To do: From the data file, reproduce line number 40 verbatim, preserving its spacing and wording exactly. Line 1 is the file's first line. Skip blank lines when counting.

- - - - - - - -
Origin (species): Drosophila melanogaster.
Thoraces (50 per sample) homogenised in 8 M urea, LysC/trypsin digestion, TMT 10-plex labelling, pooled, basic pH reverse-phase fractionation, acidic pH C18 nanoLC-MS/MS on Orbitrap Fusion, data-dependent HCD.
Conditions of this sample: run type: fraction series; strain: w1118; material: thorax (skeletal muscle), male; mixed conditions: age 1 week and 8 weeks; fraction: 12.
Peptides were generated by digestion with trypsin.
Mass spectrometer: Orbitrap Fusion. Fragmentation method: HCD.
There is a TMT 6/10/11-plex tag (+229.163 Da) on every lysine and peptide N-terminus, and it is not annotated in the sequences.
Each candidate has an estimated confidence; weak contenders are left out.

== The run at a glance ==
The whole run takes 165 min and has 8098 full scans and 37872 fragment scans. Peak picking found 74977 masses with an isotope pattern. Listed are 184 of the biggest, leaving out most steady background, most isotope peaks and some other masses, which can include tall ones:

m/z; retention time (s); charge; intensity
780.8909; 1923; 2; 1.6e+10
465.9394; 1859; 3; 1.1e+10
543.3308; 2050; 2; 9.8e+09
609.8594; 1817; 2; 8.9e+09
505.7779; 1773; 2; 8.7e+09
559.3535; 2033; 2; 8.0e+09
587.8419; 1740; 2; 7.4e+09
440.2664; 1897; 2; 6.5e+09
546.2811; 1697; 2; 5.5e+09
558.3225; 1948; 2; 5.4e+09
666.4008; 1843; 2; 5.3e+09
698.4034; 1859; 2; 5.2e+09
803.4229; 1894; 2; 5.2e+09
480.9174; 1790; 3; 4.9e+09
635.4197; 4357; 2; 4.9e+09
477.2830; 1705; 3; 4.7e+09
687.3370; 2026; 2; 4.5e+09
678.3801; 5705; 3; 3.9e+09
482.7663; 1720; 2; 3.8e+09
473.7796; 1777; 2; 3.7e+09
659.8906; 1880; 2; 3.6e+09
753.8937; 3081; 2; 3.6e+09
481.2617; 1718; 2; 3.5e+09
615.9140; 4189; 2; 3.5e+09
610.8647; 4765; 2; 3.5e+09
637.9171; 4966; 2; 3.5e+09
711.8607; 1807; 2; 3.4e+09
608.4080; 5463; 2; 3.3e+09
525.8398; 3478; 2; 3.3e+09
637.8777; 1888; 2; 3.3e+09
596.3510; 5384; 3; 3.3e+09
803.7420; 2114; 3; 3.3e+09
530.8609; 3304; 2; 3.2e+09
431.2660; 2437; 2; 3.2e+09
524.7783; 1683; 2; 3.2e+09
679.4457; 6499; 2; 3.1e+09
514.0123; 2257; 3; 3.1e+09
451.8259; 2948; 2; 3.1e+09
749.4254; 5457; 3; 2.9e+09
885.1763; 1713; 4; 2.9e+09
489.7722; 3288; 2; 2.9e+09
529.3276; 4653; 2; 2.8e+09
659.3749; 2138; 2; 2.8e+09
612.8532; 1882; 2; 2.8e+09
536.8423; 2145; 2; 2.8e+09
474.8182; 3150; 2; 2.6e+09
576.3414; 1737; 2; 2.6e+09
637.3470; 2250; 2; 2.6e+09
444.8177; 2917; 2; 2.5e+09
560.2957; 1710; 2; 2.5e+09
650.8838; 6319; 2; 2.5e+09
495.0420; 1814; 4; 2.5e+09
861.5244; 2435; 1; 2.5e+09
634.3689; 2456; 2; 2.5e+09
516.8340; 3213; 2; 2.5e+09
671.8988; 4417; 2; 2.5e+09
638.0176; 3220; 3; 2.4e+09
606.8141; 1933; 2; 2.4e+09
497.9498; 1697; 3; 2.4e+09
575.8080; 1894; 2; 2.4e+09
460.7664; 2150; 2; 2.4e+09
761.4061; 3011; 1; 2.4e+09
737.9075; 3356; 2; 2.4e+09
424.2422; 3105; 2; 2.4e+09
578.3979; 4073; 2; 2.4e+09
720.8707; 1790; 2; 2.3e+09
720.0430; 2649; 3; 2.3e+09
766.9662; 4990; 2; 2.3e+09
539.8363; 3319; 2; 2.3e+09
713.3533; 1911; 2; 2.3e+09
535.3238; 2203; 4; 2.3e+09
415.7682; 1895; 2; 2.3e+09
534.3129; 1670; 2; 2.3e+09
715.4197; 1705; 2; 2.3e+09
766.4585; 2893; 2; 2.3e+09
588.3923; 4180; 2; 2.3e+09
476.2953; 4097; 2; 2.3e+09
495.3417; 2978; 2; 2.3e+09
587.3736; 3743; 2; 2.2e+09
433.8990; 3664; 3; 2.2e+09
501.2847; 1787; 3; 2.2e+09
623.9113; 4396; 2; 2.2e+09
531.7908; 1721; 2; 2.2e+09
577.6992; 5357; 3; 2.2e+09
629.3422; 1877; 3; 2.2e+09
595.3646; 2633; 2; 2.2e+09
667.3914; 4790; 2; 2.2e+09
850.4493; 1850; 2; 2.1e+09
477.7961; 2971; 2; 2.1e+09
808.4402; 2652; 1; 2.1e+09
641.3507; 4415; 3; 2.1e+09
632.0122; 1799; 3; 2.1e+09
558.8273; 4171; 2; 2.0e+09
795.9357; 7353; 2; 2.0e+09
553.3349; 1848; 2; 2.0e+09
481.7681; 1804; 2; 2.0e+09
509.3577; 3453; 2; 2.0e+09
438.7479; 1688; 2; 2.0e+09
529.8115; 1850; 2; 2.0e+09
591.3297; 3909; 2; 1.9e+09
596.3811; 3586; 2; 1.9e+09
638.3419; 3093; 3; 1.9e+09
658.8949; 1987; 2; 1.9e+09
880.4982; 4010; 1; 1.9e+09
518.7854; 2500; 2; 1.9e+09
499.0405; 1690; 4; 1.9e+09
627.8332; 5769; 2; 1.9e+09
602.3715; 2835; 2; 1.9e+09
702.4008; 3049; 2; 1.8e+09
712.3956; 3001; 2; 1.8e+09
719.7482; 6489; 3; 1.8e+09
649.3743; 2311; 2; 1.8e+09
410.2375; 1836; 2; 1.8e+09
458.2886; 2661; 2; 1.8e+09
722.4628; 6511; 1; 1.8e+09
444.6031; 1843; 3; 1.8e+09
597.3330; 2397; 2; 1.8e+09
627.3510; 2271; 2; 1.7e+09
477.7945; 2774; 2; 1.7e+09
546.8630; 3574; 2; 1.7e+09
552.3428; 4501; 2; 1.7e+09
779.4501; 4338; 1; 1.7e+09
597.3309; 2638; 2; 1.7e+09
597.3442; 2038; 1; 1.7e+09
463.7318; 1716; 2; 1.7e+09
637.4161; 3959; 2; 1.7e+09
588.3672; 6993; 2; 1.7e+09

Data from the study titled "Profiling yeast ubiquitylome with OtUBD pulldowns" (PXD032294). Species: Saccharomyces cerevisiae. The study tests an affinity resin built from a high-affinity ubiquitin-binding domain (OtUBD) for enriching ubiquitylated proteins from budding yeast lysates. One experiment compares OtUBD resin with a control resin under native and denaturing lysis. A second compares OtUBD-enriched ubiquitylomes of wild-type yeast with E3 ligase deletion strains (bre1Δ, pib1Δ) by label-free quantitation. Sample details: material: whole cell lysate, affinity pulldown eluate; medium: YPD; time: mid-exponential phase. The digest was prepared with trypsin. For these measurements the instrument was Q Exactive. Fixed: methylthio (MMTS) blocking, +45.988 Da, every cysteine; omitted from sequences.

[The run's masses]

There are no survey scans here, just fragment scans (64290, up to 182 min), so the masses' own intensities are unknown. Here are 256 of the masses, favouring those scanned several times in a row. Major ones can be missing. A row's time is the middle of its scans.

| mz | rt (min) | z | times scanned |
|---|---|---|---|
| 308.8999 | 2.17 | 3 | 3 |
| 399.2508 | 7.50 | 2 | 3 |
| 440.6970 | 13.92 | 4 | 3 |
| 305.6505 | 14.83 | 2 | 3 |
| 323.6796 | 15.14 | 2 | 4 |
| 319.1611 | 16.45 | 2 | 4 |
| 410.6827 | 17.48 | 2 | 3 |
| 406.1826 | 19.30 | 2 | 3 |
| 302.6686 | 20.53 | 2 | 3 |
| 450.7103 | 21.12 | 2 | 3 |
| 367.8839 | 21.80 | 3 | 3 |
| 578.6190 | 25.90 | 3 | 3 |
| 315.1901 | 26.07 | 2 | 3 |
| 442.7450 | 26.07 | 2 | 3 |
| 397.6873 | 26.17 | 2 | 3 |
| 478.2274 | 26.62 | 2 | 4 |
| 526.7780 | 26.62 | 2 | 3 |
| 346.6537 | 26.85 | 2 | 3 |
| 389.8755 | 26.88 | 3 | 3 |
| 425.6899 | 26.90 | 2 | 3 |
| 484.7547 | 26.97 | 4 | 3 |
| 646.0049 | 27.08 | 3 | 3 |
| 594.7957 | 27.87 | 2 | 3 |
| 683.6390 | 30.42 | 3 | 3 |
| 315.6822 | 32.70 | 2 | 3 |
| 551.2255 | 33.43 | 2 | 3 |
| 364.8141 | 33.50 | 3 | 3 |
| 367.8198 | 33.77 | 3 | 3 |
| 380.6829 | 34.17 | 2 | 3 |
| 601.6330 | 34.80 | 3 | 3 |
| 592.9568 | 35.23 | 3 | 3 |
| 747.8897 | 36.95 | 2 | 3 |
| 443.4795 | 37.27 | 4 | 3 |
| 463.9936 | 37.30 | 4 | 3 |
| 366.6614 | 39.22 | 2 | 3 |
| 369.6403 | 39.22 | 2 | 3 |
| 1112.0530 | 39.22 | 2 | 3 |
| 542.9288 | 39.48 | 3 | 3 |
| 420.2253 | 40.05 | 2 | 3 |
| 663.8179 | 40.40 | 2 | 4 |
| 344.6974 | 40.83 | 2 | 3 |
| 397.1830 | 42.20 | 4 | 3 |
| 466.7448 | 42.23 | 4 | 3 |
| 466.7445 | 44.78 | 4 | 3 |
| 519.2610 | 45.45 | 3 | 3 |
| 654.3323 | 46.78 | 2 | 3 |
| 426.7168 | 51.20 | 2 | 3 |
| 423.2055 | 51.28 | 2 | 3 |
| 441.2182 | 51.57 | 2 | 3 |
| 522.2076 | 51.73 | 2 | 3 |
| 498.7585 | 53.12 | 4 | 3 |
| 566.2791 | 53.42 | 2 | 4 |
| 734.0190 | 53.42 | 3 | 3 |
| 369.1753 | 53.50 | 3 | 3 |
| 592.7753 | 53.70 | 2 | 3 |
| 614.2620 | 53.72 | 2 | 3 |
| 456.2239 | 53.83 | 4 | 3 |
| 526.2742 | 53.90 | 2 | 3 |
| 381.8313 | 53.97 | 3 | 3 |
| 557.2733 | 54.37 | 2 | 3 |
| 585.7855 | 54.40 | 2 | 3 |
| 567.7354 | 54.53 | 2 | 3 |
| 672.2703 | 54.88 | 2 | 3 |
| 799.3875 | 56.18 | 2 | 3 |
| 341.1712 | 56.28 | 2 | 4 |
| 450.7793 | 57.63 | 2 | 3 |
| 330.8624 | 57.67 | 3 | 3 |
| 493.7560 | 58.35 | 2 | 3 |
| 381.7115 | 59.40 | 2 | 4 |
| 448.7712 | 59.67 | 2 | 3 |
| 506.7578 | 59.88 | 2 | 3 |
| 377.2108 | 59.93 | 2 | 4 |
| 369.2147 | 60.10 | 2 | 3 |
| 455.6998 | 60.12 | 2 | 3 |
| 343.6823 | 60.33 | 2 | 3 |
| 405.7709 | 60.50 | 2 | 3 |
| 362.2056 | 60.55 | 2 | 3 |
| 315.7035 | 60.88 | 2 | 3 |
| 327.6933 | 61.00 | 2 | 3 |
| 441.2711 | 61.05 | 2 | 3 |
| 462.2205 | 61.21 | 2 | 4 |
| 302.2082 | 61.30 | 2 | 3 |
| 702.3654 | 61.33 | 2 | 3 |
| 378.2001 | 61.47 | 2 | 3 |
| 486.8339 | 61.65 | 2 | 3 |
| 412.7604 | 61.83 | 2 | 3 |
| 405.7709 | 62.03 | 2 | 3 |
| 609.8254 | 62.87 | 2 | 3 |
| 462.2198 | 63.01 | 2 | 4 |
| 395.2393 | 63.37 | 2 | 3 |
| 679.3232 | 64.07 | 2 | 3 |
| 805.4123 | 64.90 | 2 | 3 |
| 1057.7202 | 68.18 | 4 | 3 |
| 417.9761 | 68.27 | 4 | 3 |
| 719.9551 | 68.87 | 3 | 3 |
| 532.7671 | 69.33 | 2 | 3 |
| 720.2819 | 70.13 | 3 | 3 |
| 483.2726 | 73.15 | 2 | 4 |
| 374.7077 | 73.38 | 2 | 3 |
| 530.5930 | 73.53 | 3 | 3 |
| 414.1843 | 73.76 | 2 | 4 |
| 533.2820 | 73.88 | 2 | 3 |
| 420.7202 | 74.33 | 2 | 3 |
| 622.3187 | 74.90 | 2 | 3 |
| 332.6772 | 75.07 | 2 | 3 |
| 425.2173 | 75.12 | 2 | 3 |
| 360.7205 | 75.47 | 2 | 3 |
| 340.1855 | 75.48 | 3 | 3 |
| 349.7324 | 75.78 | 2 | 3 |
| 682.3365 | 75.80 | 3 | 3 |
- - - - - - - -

637.8777; 1888; 2; 3.3e+09